Andrew Furst (Hi Andrew) shares a very interesting “piece of his mind” on Buddhist notions. I’d say everyone with any interest in Buddhist principles and in the life of The Buddha himself need to read. He calls them “blacklist of Buddhist concepts”.

I find it very interesting how he beings, at the beginning of the list, “reincarnation”. Indeed, if you read between the lines, nothing in the four noble truths (where suffering, its diagnosis, and its remedy are the gateway to the eightfold way) talks about “reincarnation”, so where does that doctrine come from? Reincarnation is also of course embedded in an idea of interconnectedness of the universe in space and time, so the idea is not the death and reappearance of the individual self, but a more subtle, deeper conceptualisation of the formations that have no beginnings and no end. Like the ever present role of karma and the notion of cause and effect. In the West, we had endless debates about the nature of what constitutes causality and the counterfactuals, the East has a simpler way out: the interconnectedness and the chain of consequences.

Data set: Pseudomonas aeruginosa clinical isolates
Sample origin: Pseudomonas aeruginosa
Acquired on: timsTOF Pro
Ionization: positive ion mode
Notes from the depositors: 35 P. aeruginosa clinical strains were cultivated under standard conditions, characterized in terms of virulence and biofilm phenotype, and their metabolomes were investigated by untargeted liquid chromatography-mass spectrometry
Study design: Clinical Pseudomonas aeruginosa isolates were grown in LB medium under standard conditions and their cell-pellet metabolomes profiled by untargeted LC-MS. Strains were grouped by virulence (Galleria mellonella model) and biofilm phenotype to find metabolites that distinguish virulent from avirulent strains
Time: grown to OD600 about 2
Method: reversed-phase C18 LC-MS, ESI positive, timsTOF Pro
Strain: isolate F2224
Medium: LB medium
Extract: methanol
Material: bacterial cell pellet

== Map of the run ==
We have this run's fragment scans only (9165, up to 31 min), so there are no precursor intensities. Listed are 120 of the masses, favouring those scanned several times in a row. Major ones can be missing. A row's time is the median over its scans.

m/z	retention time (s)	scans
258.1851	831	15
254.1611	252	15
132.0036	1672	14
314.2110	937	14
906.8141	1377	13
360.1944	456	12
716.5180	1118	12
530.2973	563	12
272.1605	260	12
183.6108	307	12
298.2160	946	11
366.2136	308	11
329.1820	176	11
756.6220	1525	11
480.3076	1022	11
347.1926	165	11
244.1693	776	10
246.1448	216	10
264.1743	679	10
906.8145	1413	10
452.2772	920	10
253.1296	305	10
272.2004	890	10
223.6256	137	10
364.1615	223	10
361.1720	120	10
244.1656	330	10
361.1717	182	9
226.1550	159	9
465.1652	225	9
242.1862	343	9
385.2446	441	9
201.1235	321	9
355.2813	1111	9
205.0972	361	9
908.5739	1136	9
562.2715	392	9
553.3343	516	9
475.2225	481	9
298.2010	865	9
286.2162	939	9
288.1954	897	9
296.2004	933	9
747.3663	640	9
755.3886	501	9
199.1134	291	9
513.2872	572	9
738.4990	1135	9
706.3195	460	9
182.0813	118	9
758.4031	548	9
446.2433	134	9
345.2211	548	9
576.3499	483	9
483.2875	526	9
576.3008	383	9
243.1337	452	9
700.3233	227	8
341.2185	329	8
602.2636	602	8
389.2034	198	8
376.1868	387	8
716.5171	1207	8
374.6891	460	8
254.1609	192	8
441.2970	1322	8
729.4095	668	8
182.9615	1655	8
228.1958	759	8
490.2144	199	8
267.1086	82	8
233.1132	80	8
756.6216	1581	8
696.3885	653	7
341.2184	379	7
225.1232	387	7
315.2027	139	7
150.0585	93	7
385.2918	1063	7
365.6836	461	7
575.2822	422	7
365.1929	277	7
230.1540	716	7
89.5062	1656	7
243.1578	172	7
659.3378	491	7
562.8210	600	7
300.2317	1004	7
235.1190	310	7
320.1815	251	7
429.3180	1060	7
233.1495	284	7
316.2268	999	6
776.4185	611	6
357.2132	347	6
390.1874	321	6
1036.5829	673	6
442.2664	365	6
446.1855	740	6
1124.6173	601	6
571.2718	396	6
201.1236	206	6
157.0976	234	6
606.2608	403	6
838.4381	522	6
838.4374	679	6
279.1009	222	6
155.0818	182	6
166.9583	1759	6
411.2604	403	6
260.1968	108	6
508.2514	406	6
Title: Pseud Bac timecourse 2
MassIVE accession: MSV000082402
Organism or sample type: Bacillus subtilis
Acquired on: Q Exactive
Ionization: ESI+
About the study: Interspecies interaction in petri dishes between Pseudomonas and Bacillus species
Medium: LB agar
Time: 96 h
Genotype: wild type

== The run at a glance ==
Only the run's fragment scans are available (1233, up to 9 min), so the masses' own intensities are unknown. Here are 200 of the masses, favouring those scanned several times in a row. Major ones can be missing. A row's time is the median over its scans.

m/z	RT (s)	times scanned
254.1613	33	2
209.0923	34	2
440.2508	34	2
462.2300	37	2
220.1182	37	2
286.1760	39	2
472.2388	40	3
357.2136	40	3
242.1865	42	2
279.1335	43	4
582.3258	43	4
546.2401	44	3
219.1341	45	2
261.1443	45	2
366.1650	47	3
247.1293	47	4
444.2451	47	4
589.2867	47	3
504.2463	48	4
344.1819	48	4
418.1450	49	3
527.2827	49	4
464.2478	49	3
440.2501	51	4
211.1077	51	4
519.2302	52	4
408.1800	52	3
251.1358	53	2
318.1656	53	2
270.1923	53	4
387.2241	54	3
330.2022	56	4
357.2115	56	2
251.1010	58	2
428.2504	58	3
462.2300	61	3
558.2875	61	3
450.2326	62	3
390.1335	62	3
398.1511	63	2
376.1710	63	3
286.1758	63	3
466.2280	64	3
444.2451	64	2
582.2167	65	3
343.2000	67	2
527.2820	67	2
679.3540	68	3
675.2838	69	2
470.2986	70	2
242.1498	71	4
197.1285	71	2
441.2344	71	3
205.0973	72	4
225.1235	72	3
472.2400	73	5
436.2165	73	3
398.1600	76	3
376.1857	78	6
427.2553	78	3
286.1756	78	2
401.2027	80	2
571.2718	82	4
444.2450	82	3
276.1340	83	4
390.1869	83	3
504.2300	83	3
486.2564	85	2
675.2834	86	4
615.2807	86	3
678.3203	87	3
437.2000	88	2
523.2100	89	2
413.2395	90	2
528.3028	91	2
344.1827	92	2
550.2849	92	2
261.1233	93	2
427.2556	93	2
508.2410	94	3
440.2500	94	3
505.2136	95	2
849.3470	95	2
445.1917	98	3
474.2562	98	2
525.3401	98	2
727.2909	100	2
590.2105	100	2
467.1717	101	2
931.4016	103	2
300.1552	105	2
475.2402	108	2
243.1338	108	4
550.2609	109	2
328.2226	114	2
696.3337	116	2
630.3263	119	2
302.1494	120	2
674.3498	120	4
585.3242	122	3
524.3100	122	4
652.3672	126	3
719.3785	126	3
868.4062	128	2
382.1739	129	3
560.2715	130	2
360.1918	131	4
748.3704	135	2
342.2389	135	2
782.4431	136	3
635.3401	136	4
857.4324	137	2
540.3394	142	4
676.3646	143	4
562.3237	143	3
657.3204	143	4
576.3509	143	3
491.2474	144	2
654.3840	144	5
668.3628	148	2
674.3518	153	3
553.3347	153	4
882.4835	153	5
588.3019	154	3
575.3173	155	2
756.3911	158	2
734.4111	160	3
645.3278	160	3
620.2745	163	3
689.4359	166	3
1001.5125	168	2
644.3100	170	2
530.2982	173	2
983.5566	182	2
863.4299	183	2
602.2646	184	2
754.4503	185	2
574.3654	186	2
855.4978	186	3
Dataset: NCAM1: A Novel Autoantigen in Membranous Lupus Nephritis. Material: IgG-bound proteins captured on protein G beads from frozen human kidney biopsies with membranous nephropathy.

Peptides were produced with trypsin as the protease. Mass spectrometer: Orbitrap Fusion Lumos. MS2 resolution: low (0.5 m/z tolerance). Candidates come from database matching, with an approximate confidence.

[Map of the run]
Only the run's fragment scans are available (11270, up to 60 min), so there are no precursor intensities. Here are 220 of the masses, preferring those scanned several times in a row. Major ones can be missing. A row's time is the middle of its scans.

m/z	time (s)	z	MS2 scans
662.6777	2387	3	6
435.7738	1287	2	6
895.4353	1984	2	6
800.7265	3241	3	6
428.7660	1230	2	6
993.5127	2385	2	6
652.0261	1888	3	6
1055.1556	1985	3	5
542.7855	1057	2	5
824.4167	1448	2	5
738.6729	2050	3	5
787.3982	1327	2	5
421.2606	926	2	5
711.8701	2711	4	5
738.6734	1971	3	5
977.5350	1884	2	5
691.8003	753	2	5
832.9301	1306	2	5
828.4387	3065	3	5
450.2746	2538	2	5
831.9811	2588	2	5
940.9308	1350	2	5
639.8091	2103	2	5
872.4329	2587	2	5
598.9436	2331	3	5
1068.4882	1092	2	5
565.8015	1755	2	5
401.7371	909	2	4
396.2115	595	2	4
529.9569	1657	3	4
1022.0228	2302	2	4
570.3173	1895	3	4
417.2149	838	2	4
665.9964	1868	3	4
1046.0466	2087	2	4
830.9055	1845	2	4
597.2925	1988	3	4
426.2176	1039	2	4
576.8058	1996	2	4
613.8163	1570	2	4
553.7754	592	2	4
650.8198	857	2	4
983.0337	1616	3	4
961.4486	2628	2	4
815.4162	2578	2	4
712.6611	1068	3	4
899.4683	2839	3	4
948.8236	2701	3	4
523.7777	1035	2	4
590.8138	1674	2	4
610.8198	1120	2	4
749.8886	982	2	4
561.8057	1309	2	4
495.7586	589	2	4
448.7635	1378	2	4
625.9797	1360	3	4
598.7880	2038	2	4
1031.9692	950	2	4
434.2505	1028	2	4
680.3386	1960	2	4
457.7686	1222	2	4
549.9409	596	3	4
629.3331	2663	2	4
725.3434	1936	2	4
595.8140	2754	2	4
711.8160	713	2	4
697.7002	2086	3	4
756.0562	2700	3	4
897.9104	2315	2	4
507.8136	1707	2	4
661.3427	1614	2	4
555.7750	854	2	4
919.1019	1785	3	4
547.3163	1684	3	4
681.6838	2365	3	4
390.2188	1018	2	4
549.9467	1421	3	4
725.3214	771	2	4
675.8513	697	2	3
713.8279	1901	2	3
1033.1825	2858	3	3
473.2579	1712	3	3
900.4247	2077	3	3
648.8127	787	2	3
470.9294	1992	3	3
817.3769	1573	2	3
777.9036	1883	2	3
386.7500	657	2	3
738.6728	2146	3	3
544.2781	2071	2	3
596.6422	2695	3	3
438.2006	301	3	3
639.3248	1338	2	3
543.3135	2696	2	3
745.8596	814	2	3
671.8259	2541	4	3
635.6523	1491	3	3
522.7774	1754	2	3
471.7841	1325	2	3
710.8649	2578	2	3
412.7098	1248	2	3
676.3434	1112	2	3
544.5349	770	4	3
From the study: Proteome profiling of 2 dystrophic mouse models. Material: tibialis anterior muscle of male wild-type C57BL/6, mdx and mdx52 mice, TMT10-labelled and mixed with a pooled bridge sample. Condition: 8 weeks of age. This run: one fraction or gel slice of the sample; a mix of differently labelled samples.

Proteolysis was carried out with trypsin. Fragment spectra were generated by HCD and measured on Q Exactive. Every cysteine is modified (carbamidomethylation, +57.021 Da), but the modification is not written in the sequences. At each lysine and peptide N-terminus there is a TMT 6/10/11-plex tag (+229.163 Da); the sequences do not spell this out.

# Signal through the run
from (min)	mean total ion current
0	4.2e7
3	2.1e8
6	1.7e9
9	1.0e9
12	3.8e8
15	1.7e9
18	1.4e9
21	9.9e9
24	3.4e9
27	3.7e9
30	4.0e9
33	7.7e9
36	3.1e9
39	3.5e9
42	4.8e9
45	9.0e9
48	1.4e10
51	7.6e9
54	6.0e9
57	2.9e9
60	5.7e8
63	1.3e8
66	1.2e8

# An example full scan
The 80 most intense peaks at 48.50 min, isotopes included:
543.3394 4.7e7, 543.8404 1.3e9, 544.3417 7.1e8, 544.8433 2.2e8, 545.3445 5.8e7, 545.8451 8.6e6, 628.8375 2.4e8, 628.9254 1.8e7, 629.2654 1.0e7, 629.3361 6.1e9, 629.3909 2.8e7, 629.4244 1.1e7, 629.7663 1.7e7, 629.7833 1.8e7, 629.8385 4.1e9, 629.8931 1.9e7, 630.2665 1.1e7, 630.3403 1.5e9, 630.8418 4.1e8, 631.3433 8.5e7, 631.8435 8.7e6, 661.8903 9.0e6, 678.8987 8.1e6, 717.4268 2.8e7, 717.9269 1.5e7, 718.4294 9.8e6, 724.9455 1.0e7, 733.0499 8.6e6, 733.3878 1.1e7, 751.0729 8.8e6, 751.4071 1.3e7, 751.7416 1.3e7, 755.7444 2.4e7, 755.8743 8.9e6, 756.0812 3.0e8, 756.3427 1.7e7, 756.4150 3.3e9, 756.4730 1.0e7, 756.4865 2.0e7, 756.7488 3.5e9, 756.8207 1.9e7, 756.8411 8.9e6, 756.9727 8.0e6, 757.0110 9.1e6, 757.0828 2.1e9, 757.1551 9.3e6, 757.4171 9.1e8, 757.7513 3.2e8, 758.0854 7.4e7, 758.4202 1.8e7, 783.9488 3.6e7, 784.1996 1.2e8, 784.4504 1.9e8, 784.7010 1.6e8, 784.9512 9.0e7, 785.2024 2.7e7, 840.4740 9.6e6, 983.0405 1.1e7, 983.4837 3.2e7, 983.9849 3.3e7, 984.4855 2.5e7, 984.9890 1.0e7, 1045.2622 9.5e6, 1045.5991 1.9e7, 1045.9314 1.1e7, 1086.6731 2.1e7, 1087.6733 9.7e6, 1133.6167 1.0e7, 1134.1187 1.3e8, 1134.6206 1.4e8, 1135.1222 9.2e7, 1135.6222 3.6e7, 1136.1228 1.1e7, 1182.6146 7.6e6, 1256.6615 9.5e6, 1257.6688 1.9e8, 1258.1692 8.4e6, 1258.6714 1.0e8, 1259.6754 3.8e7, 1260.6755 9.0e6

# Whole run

The notions around reincarnation, magical ideation about Buddha’s birth, speculation about Karma, and dogma — these call back to what the Buddha reputed to have warned us all. Our mental formations stand in the way of our way ability to “see things as they are”.

Associate Professor of Epidemiology and Environmental Health at the University of Canterbury, New Zealand. Also in:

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